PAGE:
Europe's New Racism: Causes, Manifestations, and Solutions

By Evens Foundation | Go to book overview

RACISM AND POVERTY IN A
HUMAN RIGHTS PERSPECTIVE

Bas de Gaay Fortman


Introduction

After the British colony of Northern Rhodesia had acquired its independence in 1964, the new state of Zambia was proclaimed as being based on ‘the nonracial society’. In the light of all those years of racial discrimination – not less humiliating than in South Africa and Southern Rhodesia (later Zimbabwe) – this meant a step of revolutionary significance. Typically, in those days there was little doubt that a new constitution and a new political regime would serve to wipe out racism just like that; we still lived in a time of faith in the ‘engineerability’ of society.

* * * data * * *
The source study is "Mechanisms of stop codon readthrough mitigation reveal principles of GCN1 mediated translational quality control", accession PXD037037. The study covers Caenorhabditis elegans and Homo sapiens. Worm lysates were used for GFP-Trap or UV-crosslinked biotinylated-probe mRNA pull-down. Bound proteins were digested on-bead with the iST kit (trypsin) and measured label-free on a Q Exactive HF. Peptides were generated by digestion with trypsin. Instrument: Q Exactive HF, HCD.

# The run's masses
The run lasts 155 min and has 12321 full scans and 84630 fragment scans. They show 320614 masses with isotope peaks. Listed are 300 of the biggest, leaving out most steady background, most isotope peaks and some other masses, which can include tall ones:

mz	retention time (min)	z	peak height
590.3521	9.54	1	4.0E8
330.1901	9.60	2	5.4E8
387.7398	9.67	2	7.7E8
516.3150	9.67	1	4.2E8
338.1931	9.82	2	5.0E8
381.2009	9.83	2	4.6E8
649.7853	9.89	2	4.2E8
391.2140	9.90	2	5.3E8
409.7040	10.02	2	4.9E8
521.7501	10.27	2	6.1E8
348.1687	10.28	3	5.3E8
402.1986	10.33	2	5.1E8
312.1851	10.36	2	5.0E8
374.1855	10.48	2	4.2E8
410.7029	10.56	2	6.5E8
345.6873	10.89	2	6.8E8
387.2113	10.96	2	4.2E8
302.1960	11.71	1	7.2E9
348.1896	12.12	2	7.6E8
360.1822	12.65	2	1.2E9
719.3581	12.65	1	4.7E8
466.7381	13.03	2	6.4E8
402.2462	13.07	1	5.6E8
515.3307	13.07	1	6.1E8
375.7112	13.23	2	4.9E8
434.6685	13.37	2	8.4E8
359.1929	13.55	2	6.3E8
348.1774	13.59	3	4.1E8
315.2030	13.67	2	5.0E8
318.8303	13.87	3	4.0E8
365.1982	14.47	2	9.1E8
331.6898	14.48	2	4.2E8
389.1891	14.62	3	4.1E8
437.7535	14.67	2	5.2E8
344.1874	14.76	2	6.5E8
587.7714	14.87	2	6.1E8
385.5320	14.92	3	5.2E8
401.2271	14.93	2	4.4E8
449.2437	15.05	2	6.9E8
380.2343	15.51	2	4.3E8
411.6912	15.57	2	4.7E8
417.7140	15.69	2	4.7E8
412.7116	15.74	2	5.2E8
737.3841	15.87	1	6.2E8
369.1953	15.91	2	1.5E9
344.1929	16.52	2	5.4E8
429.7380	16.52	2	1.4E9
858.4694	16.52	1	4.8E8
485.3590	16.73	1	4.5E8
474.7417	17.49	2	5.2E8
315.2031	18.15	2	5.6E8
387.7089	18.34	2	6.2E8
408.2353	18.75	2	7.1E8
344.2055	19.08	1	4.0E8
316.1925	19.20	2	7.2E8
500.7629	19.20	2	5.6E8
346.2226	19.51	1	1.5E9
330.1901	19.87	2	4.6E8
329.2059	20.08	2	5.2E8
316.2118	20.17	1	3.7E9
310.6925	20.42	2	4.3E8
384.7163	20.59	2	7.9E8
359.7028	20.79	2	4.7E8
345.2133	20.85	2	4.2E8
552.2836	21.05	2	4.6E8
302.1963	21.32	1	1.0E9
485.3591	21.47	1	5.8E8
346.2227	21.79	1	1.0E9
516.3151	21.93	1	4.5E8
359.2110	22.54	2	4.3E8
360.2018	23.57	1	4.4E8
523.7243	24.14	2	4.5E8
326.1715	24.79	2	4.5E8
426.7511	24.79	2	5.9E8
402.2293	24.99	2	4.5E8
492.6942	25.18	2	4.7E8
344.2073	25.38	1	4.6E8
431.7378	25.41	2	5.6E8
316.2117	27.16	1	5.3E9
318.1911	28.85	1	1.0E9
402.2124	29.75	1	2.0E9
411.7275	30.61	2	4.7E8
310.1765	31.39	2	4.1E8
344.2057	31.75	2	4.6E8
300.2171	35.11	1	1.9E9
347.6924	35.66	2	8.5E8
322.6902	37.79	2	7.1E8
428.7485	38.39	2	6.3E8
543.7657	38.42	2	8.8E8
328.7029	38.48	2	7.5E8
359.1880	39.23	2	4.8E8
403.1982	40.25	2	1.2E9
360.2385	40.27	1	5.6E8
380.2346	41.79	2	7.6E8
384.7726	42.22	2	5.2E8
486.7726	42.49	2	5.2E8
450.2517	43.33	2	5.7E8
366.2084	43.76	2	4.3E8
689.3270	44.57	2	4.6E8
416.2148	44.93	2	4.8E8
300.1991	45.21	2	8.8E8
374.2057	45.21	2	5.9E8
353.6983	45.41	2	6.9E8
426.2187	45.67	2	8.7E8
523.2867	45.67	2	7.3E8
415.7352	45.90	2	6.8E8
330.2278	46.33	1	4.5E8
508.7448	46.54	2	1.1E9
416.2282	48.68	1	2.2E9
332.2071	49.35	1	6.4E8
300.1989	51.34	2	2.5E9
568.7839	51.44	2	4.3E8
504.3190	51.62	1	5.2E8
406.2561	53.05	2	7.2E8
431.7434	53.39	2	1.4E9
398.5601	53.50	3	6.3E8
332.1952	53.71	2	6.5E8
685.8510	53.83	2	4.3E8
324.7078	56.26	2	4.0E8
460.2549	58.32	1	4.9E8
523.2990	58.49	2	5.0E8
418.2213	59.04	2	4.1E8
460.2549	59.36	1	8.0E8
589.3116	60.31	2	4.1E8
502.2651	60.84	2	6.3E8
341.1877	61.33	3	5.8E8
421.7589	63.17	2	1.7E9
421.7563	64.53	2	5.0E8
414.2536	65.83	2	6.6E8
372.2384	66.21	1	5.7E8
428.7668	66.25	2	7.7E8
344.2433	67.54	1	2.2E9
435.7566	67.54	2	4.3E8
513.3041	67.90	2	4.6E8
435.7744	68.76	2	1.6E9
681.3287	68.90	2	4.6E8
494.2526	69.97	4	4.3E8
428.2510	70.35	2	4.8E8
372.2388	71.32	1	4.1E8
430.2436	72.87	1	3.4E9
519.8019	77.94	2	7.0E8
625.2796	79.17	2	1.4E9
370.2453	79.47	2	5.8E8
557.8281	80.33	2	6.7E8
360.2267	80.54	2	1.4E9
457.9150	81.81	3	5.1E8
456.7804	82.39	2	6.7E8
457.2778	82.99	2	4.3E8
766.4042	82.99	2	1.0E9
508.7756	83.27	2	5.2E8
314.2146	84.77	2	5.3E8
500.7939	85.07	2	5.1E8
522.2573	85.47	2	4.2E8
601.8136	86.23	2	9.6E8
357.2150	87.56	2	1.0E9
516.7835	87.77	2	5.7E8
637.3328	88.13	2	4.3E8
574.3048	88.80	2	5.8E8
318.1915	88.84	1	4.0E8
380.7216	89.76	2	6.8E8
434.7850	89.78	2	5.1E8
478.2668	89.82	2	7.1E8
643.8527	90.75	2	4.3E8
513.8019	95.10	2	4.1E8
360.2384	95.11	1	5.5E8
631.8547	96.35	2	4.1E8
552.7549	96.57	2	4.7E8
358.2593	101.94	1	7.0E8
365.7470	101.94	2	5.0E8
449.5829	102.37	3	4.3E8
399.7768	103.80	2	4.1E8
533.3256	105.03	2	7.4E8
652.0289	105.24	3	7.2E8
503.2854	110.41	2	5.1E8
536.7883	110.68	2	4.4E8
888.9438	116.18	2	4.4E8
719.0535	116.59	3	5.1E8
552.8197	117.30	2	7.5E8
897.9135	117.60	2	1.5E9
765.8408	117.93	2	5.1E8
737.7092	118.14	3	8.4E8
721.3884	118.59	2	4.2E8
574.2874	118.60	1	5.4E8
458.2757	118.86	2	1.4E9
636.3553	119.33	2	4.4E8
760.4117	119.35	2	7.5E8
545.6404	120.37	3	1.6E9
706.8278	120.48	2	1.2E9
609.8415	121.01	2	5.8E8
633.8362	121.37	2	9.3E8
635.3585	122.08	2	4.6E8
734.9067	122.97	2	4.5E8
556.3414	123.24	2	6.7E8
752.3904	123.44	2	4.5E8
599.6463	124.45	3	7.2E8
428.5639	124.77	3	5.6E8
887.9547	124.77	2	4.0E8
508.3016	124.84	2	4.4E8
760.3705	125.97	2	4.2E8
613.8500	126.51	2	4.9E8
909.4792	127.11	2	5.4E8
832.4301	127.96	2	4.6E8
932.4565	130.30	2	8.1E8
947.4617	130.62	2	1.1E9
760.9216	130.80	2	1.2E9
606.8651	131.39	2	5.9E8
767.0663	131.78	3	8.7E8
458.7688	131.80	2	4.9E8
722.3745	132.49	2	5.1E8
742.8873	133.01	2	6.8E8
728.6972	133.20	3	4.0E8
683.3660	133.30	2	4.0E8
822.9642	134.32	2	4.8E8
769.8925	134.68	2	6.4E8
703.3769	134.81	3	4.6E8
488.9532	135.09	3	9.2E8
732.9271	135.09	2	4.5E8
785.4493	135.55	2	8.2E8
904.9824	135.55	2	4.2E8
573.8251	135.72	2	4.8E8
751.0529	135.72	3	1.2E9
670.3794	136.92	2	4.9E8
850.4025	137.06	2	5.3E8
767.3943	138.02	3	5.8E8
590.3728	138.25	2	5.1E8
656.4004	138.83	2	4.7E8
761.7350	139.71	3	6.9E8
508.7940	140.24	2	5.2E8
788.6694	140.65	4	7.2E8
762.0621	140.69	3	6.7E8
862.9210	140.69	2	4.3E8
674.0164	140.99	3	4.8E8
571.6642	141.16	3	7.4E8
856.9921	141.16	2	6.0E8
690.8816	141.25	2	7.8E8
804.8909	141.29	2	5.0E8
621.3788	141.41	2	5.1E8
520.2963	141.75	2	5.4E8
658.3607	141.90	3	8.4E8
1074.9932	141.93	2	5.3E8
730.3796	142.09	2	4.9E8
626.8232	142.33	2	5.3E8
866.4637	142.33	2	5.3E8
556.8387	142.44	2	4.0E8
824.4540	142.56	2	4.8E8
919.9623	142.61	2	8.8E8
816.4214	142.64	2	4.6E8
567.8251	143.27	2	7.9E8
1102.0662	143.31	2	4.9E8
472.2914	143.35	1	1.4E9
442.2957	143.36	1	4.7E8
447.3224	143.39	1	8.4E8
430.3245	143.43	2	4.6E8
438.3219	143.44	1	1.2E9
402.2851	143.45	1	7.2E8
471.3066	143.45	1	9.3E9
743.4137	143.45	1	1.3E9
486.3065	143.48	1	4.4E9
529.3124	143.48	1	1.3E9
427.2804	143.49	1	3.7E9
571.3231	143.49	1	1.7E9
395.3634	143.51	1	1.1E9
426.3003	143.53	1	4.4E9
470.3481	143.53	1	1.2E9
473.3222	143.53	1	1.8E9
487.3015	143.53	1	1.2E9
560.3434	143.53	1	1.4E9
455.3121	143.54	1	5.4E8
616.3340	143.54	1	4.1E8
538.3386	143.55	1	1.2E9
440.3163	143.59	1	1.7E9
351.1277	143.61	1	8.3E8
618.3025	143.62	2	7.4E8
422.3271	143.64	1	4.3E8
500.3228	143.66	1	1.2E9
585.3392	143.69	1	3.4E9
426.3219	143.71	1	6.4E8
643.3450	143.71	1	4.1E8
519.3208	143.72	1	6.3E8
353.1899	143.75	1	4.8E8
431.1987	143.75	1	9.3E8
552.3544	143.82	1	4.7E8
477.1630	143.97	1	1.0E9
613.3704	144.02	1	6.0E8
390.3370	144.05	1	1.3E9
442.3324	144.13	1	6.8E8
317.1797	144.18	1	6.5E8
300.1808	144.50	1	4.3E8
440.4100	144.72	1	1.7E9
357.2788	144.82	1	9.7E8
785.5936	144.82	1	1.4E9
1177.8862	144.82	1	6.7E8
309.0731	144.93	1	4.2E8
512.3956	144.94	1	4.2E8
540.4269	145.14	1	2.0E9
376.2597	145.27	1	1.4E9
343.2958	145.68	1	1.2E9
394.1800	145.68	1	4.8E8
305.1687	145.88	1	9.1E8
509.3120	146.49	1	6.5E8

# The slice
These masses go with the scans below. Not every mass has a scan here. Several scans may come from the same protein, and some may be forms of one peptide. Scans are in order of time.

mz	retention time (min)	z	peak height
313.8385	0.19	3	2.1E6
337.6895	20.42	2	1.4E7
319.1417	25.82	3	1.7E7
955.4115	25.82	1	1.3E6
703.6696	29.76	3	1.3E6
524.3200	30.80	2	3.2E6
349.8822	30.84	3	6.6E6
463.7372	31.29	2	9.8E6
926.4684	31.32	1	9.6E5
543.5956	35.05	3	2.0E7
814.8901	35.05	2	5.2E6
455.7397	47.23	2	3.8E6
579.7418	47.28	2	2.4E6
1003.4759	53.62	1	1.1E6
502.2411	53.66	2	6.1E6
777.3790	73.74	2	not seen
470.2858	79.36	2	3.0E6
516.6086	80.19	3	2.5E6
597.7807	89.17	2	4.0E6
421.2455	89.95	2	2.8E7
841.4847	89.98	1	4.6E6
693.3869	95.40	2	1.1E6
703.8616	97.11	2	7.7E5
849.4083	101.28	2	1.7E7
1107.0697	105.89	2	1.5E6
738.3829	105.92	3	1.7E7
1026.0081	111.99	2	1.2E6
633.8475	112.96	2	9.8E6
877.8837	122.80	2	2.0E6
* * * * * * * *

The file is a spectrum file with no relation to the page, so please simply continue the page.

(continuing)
It was a few years after independence that I was personally challenged to rethink the nonracial society in some of its aspects. Waking up in Kasama Inn, a government lodge in the outlying North of the country, I saw a gentleman standing at my bed. He introduced himself as Mr Mulenga, Chief Enumerator for the region. His duty was to count me and to ask me some questions in regard to the new Census. ‘Sir’, he went on, ‘are you an African, an Asian or a European?’ ‘But Mr Mulenga’, I protested, ‘this is a racial question and we are living here in the nonracial society!’ ‘No Sir’, the Chief Enumerator replied, ‘in South Africa you would not be asked the question. There it is the authorities that classify people. Here people can say for themselves with which group they identify. And that information is important for government. For example, if inequalities correspond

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